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UPDATED: January 21, 2013 NO. 4 JANUARY 24, 2013
Graphic Warnings on Cigarettes?


A survey was recently done in Beijing among more than 6,500 people, asking if health warning images such as black lungs and rotten teeth should be included in tobacco packaging to highlight the danger of smoking. The result shows that 85 percent of the interviewees support the idea. The survey draws attention of the public and arouses discussions. The following are excerpts of opinions:

Bi Xiaozhe (www.eastday.com): According to the survey result, extensive public support for warning signs related to smoking does exist. In July 2011, China's Ministry of Industry and Information Technology promised to bring changes to current cigarette packaging. However, adjustments are still to be made, probably due to a conflict of interests.

Horrible pictures featuring black lungs and rotten teeth can do much to stifle the public urge to smoke. However, if large numbers stop smoking, tobacco sales and taxes will sharply decline, the industry being among the top tax contributors in China.

Take 2005 statistics as an example, direct and indirect loss resulting from smoking-related diseases came to between 227.5 billion yuan ($36.1 billion) and 287.1 billion yuan ($45.6 billion), while tobacco-related tax revenues were about 200 billion yuan ($31.7 billion). Tobacco-related disease costs basically swallowed up revenues.

In the third session of the Conference of the Parties to the WHO Framework Convention on Tobacco Control in the South African city of Durban, China was awarded the Dirty Ashtray Award for preferring pretty tobacco packaging to public health. While harvesting huge tax revenues, China is losing its image in the international community.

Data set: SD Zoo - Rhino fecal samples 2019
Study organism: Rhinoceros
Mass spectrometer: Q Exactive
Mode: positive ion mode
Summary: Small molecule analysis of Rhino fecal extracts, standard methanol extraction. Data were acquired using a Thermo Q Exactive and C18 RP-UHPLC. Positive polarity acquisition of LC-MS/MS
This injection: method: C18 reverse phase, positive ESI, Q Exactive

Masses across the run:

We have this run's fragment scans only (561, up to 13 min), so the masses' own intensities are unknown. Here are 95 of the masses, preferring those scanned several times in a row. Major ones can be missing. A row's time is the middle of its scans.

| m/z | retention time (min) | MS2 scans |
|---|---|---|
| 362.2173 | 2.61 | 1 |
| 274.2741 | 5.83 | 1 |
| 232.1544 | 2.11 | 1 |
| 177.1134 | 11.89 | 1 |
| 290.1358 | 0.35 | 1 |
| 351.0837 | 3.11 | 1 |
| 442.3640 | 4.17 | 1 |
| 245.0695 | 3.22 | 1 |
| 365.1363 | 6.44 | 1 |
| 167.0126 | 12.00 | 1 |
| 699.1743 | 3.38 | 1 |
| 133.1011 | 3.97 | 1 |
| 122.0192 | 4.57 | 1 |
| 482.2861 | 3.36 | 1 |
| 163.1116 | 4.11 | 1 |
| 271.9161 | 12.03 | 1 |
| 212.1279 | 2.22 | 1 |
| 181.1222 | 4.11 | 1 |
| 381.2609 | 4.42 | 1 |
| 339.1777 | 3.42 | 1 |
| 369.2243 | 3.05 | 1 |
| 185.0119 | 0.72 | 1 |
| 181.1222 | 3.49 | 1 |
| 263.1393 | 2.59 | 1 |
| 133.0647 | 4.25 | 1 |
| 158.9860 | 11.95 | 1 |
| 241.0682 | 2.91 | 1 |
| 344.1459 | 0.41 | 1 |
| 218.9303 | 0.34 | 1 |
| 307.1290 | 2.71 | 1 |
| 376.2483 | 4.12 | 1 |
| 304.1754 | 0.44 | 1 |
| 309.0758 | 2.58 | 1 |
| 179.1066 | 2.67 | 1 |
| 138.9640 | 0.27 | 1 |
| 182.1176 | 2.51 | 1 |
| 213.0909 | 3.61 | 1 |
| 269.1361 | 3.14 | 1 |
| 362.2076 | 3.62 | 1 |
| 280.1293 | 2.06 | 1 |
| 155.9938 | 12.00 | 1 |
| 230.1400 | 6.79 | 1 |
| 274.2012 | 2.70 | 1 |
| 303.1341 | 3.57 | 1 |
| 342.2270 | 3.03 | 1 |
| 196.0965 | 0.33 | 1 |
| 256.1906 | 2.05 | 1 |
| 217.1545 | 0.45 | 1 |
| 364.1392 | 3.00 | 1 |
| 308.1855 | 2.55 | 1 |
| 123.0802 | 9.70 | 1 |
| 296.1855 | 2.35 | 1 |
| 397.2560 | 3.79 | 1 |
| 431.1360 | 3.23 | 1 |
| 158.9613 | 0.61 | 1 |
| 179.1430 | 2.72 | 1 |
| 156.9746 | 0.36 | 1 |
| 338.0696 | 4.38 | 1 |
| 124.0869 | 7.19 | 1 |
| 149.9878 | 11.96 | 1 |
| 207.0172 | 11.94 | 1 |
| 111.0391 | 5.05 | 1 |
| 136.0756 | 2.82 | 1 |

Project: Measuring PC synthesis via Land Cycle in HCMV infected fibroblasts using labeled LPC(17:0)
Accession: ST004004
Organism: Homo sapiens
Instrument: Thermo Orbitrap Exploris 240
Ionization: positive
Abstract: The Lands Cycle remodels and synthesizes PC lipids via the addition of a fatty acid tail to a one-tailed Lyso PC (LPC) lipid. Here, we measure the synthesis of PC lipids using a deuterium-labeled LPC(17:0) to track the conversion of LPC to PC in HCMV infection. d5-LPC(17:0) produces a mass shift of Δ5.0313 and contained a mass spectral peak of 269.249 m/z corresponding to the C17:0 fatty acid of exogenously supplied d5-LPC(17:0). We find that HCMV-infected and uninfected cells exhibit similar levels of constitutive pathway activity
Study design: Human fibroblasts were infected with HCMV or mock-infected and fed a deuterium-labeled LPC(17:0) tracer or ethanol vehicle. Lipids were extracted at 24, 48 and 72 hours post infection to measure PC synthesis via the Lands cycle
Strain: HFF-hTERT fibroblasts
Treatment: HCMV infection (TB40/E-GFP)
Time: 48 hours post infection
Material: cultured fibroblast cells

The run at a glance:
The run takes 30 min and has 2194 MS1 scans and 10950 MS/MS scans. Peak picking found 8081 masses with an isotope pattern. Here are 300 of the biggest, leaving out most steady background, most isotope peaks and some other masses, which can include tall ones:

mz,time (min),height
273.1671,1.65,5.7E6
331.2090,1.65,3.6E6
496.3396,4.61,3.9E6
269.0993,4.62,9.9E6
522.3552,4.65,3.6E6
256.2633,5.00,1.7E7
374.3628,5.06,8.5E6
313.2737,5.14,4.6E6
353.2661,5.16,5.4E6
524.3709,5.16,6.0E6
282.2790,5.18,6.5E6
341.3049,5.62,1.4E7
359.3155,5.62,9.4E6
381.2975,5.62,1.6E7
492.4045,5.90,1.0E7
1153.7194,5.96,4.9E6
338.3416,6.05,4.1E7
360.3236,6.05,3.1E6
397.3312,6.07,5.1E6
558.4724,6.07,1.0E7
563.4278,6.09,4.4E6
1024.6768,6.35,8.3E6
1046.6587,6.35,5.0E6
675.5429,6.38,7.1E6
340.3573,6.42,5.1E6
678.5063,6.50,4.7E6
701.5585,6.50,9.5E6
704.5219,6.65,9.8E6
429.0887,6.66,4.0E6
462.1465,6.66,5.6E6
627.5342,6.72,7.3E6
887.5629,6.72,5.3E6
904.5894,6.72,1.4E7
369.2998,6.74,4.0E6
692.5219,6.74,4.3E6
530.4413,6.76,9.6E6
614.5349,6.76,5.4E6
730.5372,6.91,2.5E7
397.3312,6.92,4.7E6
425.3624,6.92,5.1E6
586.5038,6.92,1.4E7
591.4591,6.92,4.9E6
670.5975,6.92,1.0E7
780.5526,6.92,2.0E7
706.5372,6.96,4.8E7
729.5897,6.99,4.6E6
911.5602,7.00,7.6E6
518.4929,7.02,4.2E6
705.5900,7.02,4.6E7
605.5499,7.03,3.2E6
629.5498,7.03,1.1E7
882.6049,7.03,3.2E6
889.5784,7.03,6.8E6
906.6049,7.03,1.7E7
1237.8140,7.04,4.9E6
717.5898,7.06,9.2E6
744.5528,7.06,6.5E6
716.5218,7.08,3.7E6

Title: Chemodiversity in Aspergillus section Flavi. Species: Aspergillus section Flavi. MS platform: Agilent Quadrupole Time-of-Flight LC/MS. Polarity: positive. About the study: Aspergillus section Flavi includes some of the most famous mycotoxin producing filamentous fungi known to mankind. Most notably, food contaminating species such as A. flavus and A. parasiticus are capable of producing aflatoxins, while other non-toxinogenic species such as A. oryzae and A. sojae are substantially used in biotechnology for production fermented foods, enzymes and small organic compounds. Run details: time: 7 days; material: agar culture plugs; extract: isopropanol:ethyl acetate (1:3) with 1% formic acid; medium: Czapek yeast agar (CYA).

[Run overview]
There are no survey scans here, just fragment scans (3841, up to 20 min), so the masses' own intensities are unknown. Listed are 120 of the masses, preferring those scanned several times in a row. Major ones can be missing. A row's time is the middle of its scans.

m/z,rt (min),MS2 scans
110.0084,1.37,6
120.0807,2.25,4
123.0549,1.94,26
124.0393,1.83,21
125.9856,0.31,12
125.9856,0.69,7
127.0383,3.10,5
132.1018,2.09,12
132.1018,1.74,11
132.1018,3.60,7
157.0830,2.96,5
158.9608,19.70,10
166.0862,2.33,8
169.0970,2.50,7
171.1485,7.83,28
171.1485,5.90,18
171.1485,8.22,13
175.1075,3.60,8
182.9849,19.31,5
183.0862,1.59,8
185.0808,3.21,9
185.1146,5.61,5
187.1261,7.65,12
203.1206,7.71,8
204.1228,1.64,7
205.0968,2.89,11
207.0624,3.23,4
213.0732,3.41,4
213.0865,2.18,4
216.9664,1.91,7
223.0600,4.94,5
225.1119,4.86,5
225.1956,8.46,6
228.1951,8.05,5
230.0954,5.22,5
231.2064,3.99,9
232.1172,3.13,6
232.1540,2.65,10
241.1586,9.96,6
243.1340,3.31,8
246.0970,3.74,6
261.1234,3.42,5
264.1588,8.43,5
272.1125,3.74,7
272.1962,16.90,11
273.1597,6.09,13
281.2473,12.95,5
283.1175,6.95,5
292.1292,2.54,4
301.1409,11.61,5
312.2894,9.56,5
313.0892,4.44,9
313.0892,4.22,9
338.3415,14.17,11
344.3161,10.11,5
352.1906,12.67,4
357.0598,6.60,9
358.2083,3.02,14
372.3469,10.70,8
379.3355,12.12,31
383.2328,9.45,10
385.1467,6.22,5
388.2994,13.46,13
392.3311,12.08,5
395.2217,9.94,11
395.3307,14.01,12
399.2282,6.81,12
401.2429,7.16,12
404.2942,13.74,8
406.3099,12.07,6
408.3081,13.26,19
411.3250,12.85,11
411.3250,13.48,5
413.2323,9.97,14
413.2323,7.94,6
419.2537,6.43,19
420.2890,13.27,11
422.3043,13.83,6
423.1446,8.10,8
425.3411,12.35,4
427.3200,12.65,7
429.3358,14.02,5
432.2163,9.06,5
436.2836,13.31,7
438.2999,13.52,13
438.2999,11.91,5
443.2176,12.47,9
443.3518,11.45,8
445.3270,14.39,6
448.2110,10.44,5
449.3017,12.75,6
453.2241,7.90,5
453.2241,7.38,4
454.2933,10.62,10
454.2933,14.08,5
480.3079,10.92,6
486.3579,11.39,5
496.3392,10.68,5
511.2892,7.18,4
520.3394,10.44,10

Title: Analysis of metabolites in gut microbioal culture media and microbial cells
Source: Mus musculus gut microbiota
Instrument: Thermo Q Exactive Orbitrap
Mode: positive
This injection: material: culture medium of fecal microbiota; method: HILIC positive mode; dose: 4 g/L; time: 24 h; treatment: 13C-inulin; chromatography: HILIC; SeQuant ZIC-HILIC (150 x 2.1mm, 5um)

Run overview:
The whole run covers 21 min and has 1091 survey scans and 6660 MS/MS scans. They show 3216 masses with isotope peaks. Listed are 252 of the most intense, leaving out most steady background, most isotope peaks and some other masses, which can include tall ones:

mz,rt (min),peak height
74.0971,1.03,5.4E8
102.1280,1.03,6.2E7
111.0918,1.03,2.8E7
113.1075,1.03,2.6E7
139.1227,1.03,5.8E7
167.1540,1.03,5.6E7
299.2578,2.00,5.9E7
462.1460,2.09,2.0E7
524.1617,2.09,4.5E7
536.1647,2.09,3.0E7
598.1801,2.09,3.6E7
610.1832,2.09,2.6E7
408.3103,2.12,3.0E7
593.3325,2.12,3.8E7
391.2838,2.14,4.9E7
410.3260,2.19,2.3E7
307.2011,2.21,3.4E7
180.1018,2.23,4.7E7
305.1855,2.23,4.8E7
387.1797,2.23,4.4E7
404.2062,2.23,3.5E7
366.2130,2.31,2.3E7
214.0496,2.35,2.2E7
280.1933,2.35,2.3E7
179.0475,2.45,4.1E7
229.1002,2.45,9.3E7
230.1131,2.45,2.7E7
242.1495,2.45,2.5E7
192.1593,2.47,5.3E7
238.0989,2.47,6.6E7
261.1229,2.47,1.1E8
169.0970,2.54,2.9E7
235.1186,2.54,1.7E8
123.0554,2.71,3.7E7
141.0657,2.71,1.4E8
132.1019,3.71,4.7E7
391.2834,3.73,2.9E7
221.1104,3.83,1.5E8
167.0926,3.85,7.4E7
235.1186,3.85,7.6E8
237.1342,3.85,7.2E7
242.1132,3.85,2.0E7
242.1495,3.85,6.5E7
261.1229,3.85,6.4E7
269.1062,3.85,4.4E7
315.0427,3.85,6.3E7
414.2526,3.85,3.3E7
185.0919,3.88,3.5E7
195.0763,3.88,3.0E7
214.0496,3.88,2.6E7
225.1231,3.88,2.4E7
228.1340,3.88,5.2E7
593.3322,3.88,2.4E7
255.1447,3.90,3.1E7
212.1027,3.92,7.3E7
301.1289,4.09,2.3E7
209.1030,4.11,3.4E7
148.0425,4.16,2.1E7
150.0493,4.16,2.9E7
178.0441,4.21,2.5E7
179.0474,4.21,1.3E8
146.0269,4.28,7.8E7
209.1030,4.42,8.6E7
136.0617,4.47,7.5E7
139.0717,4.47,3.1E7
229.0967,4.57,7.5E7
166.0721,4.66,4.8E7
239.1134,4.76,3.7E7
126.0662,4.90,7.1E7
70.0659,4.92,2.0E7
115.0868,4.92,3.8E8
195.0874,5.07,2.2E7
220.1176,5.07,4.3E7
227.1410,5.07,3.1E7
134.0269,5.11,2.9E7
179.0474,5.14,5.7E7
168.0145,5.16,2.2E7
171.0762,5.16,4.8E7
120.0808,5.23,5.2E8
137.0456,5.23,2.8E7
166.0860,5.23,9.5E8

Li Yingfeng (www.voc.com.cn): China signed on to the Framework Convention on Tobacco Control in 2003, which clearly demands that all signatory countries cover 50 percent of packaging surfaces with warning text and pictures. However, in China, less than 30 percent of cigarette packs is utilized for this purpose.

According to a Canadian Cancer Society report released in November 2011, at least 63 countries had already required their respective tobacco industries to include graphic health warnings on packaging material, which is now a world trend. Nevertheless, China still lags behind in its own efforts.

According to China Health Ministry statistics issued in 2012, the country is home to more than 300 million smokers, and 52.9 percent of men smoke. In addition, 11.5 percent of local adolescents smoke. Given the context, the fight to curb tobacco use is a tough one. On the one hand, tobacco control slogans are shouted at full volume while on the other, implementing effective measures to address the problem is sidelined.

The industry has also greatly added to the country's expenses on health care and social security, due to huge harm to both consumers and their families. It's shortsighted to focus on tax revenues alone in the face of social loss.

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